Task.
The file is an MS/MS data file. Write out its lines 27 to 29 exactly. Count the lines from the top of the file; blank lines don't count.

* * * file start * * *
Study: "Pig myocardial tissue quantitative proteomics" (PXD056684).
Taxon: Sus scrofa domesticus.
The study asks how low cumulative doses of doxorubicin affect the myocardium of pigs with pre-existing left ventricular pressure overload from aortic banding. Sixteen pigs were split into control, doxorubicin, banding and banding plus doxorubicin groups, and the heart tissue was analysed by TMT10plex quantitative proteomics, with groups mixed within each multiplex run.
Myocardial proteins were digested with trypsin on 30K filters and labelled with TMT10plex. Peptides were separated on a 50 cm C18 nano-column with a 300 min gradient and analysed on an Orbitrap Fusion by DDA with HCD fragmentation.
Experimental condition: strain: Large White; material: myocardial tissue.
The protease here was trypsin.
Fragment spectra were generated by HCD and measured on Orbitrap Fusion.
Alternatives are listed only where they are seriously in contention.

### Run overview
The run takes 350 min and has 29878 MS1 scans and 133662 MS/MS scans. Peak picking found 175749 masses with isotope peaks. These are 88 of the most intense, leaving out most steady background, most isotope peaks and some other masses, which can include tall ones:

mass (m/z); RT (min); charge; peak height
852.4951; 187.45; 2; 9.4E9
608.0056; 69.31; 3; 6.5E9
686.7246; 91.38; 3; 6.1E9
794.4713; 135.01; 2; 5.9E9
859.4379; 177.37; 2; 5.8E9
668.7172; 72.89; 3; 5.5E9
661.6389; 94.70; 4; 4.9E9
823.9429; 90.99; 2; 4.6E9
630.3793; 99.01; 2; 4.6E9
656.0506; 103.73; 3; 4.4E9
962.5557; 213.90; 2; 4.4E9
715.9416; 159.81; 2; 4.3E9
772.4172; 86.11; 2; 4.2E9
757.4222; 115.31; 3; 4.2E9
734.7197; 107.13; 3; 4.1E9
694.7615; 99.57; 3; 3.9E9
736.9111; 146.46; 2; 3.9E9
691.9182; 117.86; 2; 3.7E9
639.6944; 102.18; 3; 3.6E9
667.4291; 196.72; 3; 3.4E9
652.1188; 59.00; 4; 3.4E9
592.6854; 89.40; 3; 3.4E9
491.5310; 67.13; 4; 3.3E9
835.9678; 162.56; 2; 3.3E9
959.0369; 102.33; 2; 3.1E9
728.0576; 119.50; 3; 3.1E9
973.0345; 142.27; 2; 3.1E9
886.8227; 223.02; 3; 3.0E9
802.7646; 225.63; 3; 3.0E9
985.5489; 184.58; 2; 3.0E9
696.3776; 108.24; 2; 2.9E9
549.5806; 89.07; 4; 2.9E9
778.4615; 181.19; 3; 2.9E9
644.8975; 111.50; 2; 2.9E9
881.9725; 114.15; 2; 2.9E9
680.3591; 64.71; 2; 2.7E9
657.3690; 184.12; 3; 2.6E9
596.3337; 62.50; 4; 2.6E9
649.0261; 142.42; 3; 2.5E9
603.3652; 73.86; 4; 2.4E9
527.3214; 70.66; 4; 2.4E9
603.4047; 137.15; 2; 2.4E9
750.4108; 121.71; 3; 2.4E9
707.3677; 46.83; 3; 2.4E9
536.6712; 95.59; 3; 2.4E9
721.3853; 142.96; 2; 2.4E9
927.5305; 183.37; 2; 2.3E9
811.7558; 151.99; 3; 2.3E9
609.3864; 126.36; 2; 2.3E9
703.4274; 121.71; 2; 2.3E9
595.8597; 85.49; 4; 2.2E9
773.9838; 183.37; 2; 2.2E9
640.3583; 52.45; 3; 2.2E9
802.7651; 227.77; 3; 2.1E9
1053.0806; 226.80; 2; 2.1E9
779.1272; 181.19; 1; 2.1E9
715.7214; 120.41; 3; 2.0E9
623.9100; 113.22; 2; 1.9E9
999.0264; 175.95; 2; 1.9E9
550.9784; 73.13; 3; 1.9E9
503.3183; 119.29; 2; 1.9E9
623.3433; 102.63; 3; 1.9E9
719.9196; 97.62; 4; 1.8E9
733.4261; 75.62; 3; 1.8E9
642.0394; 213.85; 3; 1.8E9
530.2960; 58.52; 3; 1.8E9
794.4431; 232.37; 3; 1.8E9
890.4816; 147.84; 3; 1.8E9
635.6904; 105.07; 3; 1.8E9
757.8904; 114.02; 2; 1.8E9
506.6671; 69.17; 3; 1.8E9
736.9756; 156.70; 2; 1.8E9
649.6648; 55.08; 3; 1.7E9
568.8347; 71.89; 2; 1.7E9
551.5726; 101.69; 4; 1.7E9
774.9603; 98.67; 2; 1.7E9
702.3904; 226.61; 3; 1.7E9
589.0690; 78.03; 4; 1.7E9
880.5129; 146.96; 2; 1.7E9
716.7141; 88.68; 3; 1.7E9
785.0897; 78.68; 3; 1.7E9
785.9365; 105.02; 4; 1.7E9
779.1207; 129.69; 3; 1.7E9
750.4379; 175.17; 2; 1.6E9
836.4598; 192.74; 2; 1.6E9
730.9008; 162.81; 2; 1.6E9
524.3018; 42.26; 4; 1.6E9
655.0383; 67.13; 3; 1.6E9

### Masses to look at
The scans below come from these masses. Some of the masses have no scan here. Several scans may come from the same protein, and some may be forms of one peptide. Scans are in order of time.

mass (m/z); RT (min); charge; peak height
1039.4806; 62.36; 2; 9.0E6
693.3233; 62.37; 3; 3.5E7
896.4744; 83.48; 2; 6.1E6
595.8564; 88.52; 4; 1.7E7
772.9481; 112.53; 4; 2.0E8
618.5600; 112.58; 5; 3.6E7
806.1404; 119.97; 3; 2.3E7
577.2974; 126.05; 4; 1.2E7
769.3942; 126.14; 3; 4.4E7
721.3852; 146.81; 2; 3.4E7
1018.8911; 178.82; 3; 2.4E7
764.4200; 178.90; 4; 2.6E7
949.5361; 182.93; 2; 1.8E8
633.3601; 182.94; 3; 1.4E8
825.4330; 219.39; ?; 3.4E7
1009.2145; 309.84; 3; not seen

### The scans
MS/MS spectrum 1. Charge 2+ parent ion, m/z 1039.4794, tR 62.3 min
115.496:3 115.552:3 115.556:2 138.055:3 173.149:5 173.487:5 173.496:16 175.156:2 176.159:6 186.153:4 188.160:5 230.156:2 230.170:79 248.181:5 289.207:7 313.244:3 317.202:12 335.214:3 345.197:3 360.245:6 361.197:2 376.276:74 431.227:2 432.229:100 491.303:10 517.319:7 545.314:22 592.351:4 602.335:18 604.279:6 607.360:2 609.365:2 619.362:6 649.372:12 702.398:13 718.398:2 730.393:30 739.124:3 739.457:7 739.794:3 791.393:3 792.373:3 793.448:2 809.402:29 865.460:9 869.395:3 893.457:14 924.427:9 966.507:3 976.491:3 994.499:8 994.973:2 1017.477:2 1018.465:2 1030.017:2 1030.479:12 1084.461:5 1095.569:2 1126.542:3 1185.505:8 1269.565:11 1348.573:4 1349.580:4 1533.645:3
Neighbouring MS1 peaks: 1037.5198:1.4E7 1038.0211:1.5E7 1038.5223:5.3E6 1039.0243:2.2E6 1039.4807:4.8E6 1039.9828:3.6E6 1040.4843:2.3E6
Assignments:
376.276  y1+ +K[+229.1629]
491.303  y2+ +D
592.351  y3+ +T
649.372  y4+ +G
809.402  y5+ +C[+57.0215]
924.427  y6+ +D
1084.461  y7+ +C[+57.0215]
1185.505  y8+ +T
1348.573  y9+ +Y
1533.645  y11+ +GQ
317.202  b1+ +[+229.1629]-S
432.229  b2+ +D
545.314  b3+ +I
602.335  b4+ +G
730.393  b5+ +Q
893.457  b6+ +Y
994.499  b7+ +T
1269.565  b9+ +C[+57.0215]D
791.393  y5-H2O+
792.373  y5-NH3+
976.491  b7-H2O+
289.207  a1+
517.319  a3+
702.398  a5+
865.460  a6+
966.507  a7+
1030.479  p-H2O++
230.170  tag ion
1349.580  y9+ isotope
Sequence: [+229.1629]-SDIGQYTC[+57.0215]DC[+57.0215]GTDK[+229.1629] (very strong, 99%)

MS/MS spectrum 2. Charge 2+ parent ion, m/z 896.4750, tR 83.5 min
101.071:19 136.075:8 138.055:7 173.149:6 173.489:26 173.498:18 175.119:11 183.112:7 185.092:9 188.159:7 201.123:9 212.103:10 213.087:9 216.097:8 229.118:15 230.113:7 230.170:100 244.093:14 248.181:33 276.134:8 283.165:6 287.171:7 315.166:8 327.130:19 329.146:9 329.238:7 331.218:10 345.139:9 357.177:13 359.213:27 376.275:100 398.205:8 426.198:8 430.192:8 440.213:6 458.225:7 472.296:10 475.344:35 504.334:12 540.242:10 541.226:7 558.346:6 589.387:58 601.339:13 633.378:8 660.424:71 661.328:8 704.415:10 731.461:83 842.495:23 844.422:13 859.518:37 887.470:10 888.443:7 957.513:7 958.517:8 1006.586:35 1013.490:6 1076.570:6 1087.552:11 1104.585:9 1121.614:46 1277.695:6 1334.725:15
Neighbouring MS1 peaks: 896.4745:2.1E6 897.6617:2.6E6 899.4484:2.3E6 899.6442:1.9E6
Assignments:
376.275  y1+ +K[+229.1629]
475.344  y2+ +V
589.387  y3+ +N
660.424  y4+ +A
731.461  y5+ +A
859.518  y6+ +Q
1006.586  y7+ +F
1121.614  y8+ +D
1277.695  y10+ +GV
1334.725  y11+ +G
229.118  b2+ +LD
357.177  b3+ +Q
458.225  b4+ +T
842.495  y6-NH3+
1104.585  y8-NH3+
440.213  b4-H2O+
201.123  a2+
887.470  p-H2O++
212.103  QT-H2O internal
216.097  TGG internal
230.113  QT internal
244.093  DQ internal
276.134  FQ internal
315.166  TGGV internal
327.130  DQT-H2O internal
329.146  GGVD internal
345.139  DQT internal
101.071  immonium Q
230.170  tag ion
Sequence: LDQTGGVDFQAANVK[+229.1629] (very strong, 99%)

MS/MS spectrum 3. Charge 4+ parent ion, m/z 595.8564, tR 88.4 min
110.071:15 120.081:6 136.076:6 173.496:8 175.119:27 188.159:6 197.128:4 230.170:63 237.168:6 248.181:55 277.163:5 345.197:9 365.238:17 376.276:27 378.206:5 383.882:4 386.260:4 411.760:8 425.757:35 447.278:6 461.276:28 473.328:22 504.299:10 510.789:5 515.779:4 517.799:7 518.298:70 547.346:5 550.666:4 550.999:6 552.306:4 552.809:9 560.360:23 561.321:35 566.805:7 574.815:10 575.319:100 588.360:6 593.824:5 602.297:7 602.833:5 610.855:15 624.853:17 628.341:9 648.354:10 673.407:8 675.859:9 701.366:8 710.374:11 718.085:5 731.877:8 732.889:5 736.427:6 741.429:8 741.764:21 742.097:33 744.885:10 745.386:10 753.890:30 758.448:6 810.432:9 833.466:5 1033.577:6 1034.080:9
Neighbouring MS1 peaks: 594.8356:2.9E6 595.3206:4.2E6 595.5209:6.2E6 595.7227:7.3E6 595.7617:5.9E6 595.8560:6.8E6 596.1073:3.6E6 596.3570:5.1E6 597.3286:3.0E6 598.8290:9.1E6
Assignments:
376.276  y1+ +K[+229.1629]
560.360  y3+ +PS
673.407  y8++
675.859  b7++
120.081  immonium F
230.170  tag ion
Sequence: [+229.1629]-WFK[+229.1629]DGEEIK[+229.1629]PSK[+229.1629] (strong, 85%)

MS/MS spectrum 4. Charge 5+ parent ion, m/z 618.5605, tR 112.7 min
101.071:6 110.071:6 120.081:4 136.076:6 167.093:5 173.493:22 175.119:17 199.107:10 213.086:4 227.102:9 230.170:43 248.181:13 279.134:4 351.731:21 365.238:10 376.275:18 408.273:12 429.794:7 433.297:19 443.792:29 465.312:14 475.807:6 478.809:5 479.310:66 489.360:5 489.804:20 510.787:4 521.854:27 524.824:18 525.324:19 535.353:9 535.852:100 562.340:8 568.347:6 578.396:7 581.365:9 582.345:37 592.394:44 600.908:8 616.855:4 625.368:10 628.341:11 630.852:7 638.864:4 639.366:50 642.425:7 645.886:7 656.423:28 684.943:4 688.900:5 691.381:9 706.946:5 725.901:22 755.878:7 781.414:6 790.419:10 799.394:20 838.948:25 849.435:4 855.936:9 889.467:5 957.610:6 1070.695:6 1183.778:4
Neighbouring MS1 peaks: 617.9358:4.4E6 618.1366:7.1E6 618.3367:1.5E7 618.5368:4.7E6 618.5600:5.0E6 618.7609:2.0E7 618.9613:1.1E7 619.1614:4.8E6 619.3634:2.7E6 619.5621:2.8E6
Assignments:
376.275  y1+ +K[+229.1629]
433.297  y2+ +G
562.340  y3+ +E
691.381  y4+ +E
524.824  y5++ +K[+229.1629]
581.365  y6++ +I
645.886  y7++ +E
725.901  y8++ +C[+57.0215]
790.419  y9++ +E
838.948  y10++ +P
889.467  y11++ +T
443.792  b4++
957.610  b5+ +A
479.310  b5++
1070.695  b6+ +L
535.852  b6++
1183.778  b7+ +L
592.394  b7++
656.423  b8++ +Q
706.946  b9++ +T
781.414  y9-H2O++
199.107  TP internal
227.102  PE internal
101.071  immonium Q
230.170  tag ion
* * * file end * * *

694.7615; 99.57; 3; 3.9E9
736.9111; 146.46; 2; 3.9E9
691.9182; 117.86; 2; 3.7E9